The Central Information Commission has directed the department of biotechnology (dbt) to make public data of tests
on genetically modified (gm) crops. The directive came on April 13, 2007, in response to a petition filed by Greenpeace
activist Divya Raghunandan in February 2006, after dbt refused to divulge information on the toxicity and allergenicity
of four gm crops.
Under the Right To Information (rti) Act, 2005, Raghunandan had demanded a list of field trial locations of gm brinjal, okra, mustard and rice approved by the Review Committee on Genetic Manipulation (rcgm) for multi-location trials. She had also sought the minutes of rcgm meetings, held between February 2005 and February 2006.rcgm is involved with the evaluation of research and development of gm crops.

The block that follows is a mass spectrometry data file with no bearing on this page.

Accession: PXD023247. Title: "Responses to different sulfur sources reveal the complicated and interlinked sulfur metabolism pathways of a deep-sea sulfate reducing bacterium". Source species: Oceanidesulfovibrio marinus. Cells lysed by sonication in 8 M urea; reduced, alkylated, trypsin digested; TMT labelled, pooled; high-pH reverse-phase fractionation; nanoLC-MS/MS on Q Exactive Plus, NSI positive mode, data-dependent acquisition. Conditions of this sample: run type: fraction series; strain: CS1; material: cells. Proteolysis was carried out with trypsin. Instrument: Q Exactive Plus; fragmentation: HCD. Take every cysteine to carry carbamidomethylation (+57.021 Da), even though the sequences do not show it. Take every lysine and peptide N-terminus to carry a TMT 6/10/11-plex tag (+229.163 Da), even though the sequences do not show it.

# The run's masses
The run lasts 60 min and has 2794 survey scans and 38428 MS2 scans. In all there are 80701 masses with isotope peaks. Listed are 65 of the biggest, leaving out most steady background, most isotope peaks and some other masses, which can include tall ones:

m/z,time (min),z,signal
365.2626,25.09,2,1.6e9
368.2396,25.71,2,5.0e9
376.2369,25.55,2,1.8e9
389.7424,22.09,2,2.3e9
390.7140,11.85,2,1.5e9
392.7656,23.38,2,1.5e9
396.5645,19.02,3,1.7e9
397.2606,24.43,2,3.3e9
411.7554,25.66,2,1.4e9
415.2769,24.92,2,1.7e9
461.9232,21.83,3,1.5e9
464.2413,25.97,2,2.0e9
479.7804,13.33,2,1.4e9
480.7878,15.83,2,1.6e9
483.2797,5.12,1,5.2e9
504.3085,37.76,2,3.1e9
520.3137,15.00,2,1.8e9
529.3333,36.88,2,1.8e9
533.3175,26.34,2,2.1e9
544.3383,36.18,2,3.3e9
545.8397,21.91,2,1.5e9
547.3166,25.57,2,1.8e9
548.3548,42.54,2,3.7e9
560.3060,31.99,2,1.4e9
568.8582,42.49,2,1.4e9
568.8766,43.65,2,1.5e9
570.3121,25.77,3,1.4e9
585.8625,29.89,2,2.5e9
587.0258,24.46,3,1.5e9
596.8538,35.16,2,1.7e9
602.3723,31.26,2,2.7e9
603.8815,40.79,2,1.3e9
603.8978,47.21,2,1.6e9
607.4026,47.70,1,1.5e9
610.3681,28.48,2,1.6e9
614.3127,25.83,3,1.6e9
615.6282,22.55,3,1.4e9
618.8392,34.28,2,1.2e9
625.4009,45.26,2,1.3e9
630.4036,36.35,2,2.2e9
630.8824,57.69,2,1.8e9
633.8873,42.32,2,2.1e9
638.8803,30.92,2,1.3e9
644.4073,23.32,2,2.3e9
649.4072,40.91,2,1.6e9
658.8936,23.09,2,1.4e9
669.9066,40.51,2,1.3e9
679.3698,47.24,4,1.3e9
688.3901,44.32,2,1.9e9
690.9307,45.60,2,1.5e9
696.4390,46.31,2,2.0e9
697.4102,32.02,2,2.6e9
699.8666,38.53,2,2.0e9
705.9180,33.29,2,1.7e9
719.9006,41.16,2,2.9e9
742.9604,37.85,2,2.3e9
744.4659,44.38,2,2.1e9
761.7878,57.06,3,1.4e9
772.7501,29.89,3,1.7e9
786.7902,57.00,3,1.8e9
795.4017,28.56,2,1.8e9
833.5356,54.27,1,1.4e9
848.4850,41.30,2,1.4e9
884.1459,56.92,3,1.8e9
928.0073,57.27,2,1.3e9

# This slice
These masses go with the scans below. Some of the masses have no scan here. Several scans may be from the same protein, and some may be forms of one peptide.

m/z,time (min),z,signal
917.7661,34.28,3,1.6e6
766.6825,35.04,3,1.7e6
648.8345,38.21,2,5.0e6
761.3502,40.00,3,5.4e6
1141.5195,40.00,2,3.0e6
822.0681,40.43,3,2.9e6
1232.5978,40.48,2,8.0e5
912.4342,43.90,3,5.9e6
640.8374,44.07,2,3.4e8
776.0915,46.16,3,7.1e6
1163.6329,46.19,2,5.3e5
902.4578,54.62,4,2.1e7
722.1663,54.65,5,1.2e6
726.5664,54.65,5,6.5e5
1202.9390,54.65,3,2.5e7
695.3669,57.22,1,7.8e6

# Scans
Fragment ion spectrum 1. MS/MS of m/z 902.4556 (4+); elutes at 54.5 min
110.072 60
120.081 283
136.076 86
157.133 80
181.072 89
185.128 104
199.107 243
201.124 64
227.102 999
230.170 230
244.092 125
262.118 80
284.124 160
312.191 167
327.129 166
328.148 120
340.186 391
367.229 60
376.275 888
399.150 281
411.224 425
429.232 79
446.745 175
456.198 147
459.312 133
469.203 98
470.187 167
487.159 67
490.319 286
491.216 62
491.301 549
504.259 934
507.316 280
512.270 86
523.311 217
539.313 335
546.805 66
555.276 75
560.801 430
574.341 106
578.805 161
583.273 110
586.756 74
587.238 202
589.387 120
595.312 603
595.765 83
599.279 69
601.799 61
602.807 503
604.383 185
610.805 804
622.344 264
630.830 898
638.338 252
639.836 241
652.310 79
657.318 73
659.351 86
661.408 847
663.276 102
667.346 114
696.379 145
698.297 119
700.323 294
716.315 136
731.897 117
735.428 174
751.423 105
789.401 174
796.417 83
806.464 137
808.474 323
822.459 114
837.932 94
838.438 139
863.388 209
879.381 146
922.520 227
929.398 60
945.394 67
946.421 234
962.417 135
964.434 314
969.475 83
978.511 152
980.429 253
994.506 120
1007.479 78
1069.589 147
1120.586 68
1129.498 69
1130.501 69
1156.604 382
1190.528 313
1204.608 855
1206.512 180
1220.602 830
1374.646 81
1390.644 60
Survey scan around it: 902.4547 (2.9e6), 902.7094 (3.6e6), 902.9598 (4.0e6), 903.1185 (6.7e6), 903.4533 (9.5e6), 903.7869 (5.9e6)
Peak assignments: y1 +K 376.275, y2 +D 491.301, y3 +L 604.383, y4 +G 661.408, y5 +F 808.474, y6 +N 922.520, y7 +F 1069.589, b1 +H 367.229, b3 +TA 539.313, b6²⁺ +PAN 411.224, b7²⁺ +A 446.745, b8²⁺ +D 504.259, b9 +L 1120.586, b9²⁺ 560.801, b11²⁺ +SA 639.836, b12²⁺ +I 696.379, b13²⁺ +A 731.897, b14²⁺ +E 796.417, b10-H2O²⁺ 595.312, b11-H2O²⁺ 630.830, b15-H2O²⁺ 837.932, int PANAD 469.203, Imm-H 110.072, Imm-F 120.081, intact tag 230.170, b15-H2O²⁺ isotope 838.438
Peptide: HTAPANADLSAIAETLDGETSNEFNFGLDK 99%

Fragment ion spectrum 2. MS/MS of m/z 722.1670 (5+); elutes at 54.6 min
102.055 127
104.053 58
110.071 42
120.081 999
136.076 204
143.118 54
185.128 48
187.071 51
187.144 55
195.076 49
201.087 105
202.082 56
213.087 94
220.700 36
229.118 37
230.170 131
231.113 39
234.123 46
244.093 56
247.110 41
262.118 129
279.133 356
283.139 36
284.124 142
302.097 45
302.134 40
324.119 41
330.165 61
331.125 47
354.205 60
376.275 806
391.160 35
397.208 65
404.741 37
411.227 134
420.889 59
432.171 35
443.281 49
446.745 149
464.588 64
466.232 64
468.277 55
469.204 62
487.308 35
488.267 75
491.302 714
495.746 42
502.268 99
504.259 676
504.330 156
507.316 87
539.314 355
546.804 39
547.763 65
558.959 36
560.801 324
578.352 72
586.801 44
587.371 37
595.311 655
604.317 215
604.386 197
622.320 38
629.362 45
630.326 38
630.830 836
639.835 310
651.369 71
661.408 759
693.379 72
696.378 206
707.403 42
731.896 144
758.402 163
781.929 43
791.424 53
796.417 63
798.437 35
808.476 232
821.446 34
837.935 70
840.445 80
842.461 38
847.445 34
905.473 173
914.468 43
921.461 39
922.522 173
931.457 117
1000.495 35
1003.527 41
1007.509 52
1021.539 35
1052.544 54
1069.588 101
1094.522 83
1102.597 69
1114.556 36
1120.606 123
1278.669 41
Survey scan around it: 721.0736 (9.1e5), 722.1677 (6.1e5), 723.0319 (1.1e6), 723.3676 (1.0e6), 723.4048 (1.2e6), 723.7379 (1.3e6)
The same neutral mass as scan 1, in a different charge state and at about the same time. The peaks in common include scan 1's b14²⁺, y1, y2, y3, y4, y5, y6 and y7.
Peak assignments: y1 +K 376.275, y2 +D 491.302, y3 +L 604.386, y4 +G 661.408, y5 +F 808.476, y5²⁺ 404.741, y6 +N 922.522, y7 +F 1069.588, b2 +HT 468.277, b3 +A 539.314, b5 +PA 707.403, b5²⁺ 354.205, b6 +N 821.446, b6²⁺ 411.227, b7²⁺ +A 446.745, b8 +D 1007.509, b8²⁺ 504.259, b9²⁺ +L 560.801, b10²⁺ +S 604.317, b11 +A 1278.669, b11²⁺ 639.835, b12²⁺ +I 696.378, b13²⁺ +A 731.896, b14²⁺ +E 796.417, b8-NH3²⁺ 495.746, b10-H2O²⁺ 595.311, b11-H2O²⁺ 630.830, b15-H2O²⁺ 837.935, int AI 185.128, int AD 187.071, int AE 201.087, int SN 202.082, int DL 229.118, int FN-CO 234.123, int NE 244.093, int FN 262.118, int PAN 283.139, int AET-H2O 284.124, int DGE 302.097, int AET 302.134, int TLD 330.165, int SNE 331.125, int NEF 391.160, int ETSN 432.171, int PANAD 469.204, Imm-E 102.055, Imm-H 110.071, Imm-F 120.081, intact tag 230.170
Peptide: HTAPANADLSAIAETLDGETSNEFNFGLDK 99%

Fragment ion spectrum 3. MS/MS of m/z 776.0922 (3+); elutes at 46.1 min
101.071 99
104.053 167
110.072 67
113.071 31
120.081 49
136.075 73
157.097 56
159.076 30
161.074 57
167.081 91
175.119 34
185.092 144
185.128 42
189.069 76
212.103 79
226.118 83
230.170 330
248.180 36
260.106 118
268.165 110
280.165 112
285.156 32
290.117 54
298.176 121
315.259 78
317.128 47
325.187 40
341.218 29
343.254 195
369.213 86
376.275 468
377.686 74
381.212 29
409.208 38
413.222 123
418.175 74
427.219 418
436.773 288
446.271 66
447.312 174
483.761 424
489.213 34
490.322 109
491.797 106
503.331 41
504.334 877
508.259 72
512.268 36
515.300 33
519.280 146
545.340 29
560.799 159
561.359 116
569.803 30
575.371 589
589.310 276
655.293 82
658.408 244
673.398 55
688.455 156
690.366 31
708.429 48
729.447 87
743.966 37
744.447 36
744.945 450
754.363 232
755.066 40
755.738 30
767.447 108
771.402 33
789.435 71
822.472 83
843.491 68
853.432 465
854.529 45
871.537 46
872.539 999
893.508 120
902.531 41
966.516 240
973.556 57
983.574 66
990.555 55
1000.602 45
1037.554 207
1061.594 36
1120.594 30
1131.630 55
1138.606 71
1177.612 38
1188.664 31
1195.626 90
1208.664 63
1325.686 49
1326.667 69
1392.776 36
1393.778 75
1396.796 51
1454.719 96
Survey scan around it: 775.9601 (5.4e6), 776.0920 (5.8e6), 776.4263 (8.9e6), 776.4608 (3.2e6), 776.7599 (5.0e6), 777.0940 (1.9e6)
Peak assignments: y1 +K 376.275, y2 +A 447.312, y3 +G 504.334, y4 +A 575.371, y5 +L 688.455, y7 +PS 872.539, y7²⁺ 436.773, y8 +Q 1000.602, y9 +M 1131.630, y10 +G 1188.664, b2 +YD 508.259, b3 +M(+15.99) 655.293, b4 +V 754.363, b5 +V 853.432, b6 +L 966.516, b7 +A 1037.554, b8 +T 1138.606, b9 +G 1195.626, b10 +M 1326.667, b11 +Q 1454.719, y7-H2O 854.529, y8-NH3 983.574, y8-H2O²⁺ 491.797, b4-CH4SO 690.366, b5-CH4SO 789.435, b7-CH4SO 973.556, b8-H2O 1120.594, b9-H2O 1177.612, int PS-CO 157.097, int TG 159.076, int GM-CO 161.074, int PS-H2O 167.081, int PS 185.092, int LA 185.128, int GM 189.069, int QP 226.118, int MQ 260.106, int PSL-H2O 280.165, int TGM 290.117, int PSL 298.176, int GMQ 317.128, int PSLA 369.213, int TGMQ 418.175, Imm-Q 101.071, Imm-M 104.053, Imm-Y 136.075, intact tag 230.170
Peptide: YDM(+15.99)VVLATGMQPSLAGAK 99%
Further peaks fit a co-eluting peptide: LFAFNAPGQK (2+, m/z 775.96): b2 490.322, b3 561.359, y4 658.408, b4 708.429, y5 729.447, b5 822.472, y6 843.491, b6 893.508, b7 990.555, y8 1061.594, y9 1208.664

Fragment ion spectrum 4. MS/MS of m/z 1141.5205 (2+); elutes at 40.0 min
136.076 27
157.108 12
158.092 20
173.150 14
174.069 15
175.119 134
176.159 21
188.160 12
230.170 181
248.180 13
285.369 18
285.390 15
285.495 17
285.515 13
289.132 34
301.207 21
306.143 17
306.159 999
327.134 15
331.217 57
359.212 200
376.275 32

Although dbt disclosed field-trial locations, it refused to divulge other gm-test related data. It argued that the rti Act allowed for non-disclosure of information containing intellectual property or trade secrets if its disclosure could harm the position of a third party; in this case, the companies conducting trials. But chief information commissioner Wajahat Habibullah rejected the argument saying the information could not be withheld under section 8.1 (d). This clause renders any further grounds for non-disclosure invalid.
The commission has asked dbt to provide all information to the applicant within 10 days of the ruling.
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